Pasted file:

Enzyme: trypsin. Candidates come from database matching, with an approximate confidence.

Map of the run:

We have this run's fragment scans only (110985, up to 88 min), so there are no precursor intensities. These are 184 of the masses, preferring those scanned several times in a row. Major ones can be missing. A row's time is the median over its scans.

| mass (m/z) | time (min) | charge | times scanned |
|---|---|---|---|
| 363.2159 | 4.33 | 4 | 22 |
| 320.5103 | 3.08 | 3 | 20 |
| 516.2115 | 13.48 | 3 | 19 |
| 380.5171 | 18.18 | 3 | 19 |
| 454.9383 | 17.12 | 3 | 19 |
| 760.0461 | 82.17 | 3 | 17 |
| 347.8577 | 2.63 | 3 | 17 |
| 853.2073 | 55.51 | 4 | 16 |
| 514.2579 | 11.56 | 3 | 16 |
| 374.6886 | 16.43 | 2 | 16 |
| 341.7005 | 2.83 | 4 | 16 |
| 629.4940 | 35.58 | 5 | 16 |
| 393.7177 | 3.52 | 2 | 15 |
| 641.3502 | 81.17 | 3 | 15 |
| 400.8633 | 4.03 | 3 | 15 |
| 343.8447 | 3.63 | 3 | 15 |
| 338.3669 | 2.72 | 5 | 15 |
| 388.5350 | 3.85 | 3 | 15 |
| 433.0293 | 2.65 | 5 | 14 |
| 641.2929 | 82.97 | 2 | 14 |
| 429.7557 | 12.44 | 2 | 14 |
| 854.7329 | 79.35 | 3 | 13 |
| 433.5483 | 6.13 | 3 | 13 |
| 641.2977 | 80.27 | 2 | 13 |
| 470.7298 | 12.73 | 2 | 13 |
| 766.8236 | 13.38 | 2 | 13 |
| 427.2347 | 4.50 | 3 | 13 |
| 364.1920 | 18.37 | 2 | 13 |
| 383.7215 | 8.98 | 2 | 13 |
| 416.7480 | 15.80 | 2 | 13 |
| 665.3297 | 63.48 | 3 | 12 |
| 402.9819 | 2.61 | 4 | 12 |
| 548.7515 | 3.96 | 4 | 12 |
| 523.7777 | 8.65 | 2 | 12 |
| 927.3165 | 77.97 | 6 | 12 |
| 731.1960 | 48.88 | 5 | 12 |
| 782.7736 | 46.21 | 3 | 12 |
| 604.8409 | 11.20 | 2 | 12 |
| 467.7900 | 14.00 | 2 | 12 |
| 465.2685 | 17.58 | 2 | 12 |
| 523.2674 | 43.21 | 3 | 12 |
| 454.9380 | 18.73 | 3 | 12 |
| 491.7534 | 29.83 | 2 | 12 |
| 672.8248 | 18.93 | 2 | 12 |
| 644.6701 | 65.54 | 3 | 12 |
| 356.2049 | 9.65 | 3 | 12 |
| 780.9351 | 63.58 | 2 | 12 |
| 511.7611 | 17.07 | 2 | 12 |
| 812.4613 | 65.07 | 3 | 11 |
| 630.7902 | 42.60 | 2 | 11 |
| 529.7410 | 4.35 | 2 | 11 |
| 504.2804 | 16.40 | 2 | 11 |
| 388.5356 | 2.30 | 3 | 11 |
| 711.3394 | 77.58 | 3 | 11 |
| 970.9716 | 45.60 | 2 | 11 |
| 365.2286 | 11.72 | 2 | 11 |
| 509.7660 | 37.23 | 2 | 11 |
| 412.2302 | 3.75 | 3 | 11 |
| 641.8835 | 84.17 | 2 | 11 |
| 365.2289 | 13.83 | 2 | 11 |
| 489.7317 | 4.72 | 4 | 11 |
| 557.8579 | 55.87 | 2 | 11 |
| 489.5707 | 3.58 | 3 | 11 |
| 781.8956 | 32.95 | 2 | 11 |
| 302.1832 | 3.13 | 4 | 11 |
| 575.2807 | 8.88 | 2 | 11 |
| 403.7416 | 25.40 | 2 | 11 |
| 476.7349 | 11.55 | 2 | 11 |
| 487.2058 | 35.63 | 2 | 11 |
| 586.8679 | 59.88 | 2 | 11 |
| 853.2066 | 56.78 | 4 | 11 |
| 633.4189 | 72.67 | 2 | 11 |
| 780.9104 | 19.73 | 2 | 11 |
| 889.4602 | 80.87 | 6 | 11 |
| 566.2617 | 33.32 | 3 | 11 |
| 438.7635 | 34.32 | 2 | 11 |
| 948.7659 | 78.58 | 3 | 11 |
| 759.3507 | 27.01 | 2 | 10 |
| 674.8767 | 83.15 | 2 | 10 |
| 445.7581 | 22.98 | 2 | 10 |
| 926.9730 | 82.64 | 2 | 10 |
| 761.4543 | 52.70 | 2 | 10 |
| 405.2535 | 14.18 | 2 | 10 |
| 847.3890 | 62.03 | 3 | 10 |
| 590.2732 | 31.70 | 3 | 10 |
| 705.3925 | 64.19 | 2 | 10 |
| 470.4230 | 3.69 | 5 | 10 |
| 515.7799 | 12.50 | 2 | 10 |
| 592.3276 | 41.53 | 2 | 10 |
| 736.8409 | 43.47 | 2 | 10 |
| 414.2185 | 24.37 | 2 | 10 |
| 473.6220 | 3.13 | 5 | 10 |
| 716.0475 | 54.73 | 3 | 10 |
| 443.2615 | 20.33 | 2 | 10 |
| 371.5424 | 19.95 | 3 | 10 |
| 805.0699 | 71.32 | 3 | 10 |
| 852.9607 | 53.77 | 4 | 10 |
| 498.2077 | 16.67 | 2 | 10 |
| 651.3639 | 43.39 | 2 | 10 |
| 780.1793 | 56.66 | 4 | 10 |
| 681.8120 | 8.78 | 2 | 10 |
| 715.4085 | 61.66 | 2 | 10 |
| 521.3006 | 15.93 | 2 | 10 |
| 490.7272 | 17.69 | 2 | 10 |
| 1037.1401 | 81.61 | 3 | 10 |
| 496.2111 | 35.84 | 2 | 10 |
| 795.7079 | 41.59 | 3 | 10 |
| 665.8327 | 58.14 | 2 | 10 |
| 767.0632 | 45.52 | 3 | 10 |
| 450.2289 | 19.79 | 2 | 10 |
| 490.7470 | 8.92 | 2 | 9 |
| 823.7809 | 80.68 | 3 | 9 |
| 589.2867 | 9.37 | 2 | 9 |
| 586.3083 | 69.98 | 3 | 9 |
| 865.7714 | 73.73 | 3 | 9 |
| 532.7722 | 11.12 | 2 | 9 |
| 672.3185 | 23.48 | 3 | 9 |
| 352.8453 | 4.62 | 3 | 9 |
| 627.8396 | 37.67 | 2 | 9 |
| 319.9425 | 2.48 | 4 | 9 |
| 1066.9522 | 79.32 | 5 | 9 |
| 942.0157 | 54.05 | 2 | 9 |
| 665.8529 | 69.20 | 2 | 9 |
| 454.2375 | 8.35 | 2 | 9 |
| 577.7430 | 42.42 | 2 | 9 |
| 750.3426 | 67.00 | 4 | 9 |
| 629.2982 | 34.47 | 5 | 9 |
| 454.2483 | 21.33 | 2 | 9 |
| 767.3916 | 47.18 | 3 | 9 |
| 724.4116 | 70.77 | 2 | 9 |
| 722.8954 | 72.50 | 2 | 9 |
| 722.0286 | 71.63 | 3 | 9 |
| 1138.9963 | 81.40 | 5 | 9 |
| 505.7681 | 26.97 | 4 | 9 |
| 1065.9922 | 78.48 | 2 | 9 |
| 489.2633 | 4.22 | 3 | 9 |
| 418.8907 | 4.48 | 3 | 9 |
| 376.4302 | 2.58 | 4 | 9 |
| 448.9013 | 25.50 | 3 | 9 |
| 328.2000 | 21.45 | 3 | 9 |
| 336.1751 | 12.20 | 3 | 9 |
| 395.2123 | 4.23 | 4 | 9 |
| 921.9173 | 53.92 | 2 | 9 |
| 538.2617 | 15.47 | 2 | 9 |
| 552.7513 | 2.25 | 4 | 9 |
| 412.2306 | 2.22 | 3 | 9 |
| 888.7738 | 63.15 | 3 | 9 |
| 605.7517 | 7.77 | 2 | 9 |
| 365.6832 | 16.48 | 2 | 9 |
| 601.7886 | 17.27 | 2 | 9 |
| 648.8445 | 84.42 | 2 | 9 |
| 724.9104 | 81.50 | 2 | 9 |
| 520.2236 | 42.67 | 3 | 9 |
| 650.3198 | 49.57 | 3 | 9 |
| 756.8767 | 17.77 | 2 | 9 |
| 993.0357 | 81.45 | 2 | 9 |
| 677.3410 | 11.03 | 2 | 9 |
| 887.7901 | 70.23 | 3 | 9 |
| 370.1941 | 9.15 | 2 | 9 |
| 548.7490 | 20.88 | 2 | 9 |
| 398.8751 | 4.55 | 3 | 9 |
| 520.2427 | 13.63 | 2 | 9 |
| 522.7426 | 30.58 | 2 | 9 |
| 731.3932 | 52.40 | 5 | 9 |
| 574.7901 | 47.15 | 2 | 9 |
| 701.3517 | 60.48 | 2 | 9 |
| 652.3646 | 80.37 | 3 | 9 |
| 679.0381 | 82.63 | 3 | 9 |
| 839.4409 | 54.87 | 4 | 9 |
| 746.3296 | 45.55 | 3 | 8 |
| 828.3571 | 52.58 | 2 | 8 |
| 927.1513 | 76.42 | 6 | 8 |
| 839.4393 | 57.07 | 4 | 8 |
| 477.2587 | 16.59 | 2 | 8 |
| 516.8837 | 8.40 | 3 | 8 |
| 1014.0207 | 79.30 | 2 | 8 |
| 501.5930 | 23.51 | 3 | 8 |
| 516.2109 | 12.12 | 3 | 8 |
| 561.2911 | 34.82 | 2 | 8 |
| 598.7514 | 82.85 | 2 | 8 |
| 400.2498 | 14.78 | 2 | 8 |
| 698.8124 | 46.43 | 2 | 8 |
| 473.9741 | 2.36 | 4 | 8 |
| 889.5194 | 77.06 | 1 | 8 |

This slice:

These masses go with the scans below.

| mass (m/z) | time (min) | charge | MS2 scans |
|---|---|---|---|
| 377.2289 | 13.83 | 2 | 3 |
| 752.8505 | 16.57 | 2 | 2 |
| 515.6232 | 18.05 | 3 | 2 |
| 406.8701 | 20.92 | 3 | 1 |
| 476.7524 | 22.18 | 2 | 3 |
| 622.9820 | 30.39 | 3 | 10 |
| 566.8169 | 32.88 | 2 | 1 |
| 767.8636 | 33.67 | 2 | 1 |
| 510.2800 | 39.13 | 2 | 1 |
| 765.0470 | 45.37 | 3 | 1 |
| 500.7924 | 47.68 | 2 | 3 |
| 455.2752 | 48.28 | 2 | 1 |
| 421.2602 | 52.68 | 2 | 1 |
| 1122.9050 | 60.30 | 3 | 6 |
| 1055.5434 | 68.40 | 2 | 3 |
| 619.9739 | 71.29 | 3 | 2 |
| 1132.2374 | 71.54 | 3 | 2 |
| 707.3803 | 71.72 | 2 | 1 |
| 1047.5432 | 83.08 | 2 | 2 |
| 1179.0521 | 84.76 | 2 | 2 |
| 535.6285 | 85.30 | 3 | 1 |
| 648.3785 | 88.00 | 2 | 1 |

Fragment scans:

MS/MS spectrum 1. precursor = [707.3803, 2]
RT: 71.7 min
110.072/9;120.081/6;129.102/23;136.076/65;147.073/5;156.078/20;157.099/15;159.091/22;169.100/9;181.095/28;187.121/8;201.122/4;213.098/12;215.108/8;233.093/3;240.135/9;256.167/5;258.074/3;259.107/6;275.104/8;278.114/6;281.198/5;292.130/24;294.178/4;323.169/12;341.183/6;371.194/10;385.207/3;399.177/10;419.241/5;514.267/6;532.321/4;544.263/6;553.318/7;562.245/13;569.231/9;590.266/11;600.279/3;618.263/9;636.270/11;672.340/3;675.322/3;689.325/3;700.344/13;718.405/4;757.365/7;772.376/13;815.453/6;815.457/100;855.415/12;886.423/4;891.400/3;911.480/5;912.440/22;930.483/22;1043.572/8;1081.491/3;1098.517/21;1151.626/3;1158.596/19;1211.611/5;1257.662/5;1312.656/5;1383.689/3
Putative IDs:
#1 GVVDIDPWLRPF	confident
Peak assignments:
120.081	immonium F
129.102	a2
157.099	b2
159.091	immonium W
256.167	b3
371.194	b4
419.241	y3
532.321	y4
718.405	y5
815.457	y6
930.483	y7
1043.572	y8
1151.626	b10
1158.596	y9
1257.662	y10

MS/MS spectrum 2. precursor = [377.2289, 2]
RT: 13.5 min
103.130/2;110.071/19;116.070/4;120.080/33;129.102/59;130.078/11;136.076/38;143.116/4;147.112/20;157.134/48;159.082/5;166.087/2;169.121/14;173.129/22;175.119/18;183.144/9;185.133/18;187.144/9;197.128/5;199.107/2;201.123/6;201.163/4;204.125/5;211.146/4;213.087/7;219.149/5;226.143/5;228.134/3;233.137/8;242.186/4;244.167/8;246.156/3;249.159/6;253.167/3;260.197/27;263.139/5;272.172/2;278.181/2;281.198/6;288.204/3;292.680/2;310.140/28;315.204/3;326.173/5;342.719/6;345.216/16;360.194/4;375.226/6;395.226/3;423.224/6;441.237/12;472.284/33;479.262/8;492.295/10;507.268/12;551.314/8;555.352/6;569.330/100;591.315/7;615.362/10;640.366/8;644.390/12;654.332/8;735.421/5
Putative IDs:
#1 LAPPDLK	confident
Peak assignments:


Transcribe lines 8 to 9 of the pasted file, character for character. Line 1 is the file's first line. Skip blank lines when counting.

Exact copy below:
| 516.2115 | 13.48 | 3 | 19 |
| 380.5171 | 18.18 | 3 | 19 |